BLOG: The half-life of a complaint
Let’s recap: In recent blogs, I’ve touched on different elements that impact the value of the medical practice, with a tilt toward the items that are more difficult to measure financially such as customer experience.
Some of you think I’m crazy when I advocate that a practice should encourage its patients to complain. There is a method to the madness in this approach. A recent blog described the service recovery paradox, meaning that if you resolve a complaint promptly, the customer is happier and more satisfied than if the issue had never occurred.
The good news is that when someone complains, you can do something. The bad news is that very few customers actually complain. The data are fairly consistent in that about 4% of customers (one in 25) with an issue actually say something to the provider. No wonder businesses and practices think they are doing better than they truly are; they aren’t getting the real story about how people feel. And how people feel about your level of service is key; 70% of buying experiences are judged by how the customer feels they are being treated.
When your practice loses a customer, it’s not because the competing practice lured them away or even that they are unhappy with their clinical outcome. Most of the time it’s because they were treated with an attitude of indifference on the part of an employee. That’s the truth.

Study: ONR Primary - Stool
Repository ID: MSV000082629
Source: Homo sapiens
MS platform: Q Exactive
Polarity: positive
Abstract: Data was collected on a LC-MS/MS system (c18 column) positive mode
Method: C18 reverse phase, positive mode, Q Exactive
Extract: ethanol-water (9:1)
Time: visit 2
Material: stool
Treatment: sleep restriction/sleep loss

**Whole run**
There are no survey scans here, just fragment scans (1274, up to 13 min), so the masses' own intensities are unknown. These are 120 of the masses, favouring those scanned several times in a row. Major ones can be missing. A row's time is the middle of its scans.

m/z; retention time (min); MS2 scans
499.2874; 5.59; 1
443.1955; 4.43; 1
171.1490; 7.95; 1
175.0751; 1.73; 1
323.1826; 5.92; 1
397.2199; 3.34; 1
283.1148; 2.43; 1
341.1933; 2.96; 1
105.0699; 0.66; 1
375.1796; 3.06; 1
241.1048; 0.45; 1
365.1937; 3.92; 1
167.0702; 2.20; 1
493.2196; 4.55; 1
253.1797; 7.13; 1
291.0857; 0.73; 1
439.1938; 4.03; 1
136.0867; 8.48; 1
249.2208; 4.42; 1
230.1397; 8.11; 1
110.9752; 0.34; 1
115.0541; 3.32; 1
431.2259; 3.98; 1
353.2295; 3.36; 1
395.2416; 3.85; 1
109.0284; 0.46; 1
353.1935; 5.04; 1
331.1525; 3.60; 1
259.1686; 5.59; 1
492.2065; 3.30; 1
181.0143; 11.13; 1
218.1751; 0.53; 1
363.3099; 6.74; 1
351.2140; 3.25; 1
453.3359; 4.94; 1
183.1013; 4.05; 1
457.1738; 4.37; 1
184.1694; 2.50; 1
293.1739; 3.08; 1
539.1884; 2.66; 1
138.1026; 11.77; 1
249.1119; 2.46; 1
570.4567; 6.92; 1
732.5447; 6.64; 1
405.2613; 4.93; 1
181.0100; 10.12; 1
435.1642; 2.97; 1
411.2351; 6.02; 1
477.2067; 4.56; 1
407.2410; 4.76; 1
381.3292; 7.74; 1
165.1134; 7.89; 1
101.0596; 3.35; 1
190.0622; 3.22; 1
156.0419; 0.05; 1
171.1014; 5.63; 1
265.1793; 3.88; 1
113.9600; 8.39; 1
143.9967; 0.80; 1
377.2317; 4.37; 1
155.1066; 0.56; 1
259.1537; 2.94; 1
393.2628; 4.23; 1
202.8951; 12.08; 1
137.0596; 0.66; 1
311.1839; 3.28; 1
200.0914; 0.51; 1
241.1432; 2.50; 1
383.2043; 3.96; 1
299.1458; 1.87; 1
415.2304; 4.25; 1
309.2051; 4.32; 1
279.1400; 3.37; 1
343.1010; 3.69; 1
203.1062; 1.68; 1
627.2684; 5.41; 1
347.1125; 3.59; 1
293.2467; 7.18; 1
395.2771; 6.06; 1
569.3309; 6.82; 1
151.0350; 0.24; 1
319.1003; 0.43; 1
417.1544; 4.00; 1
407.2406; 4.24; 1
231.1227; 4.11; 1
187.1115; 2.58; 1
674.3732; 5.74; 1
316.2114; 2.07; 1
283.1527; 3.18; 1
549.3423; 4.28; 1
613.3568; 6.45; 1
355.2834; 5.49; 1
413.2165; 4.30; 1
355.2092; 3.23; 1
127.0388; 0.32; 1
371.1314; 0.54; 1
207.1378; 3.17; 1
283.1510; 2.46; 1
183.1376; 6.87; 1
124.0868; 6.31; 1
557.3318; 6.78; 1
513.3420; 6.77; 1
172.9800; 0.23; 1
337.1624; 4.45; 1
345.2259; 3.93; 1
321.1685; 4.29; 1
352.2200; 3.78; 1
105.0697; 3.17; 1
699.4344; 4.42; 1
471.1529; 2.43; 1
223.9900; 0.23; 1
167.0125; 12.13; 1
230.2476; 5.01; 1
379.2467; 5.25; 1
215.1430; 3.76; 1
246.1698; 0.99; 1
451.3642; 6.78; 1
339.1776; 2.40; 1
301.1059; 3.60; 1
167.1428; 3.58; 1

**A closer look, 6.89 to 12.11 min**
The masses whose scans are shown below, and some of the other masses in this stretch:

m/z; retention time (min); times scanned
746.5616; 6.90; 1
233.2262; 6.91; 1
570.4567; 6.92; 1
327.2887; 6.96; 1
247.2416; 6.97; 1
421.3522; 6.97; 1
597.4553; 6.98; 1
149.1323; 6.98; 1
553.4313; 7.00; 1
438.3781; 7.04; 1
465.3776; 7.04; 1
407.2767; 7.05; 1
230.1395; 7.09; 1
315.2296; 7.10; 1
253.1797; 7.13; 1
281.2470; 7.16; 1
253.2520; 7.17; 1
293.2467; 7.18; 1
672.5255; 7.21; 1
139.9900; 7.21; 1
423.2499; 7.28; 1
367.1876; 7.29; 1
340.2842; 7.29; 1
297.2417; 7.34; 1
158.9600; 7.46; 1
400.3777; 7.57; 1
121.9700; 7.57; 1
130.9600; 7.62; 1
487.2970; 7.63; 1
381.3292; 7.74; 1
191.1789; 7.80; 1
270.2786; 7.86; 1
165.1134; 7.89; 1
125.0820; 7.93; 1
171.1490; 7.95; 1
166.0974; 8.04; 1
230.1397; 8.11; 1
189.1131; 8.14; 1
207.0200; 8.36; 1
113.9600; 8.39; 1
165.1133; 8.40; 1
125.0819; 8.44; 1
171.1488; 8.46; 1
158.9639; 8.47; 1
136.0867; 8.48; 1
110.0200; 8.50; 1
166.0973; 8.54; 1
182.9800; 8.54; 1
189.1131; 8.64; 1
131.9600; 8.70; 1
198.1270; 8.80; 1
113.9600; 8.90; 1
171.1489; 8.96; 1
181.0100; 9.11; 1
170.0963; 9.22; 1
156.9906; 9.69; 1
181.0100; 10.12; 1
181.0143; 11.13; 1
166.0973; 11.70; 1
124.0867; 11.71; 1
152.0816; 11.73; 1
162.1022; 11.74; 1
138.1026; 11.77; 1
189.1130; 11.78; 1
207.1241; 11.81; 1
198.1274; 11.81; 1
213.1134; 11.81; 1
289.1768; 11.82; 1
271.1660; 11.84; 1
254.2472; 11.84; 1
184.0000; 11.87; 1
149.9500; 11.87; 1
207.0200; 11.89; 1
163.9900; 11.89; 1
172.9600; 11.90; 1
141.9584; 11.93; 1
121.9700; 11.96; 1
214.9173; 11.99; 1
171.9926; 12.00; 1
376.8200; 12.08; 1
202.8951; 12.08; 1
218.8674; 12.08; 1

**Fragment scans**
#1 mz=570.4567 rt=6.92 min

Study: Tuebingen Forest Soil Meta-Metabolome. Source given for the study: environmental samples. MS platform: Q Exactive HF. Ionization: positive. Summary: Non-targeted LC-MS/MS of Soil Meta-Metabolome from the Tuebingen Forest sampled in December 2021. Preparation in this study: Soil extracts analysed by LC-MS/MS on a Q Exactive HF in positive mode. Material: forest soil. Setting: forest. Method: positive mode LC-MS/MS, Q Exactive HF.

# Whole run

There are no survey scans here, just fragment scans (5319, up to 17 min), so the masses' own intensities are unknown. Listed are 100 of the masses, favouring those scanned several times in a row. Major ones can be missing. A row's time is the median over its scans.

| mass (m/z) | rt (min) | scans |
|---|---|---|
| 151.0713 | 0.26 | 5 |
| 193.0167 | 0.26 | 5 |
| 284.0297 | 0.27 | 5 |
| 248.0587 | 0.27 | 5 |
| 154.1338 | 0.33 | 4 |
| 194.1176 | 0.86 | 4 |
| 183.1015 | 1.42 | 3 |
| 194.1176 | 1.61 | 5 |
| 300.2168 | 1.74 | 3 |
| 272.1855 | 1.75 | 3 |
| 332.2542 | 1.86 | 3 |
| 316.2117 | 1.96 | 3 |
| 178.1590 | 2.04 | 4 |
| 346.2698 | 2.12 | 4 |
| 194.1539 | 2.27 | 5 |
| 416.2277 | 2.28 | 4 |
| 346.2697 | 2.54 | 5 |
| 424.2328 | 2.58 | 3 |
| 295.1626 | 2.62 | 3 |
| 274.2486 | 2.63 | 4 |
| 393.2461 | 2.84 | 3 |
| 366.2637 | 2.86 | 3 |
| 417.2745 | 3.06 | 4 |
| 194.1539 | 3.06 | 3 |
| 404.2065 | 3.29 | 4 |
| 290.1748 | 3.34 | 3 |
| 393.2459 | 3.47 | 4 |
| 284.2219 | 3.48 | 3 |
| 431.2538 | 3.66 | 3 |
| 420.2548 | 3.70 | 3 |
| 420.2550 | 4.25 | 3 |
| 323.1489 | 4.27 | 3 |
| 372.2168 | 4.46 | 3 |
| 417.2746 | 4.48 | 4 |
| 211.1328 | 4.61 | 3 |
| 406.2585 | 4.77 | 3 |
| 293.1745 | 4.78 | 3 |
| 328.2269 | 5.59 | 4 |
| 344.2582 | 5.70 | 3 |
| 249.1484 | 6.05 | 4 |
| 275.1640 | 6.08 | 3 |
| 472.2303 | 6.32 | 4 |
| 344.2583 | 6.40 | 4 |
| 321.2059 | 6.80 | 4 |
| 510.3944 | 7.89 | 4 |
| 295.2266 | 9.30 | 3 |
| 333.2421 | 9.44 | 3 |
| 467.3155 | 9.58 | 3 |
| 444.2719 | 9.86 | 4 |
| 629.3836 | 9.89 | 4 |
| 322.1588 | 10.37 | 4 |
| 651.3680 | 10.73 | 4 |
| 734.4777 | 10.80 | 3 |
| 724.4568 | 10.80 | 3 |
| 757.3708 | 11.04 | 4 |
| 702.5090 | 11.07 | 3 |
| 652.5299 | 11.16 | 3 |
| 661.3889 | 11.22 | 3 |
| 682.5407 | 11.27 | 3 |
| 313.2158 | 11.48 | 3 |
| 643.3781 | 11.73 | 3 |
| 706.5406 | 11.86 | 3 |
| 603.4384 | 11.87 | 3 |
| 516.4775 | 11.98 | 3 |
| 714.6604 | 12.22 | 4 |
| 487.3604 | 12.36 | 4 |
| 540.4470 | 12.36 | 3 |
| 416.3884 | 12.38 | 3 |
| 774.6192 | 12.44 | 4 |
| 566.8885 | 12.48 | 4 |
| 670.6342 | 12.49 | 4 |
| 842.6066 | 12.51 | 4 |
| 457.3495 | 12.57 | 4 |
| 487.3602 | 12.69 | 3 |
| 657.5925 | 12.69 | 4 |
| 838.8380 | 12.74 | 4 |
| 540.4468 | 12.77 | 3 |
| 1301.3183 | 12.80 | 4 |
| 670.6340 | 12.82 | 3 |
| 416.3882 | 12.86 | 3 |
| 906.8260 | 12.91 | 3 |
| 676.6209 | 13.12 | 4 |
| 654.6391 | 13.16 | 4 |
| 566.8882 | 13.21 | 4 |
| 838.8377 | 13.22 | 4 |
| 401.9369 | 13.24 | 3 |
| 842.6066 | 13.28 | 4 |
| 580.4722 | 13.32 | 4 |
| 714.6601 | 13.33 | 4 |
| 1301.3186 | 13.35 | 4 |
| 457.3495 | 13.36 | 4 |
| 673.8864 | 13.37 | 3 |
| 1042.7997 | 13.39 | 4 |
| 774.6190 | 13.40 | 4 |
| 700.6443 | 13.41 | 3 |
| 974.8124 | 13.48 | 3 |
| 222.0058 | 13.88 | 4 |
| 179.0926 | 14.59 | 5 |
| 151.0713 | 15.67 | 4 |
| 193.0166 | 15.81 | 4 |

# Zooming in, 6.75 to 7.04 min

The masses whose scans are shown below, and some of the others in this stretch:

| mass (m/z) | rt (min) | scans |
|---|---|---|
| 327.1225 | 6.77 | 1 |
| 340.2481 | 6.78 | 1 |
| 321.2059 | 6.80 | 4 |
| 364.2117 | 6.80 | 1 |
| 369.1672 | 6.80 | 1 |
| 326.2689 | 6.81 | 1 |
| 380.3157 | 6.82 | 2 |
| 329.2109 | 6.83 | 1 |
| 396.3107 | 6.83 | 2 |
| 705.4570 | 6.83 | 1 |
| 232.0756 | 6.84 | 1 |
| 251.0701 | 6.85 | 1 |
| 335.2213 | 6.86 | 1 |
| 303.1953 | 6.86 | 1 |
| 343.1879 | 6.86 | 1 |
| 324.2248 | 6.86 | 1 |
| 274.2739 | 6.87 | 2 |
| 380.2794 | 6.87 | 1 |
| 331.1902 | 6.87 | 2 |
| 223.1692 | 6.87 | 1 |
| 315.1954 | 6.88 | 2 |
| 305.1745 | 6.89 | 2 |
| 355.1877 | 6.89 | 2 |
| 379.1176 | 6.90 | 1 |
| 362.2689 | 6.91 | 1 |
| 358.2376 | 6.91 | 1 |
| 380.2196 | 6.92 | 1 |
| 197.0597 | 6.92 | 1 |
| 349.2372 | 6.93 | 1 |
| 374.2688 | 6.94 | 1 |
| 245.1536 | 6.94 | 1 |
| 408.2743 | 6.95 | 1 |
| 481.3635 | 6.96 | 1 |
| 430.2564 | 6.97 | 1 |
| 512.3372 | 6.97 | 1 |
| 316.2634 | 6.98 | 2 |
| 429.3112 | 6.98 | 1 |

In retail and restaurant industries, an unhappy customer will tell nine to 15 people about their bad experience. Given that medicine is becoming more consumer-driven, I suspect the numbers for medical practices are similar. Social media simply makes it easier to share the news and can have devastating effects if your social media reputation isn’t actively managed: More than three in four consumers use online reviews to determine which business to use, with half of consumers trusting online reviews as much as personal recommendations.
Complaints you know about are too important to ignore. Now it’s time to unearth more of them. Doing so puts you in a position to improve the customer experience for more of your patients overall. This strategy is far more valuable to your practice than advertising, given that it can cost up to seven times more to get a new customer than to keep a current one.
Disclosure: As president of SM2 Strategic, Mahdavi can be reached via his firm’s website www.sm2strategic.com or office 925-425-9900.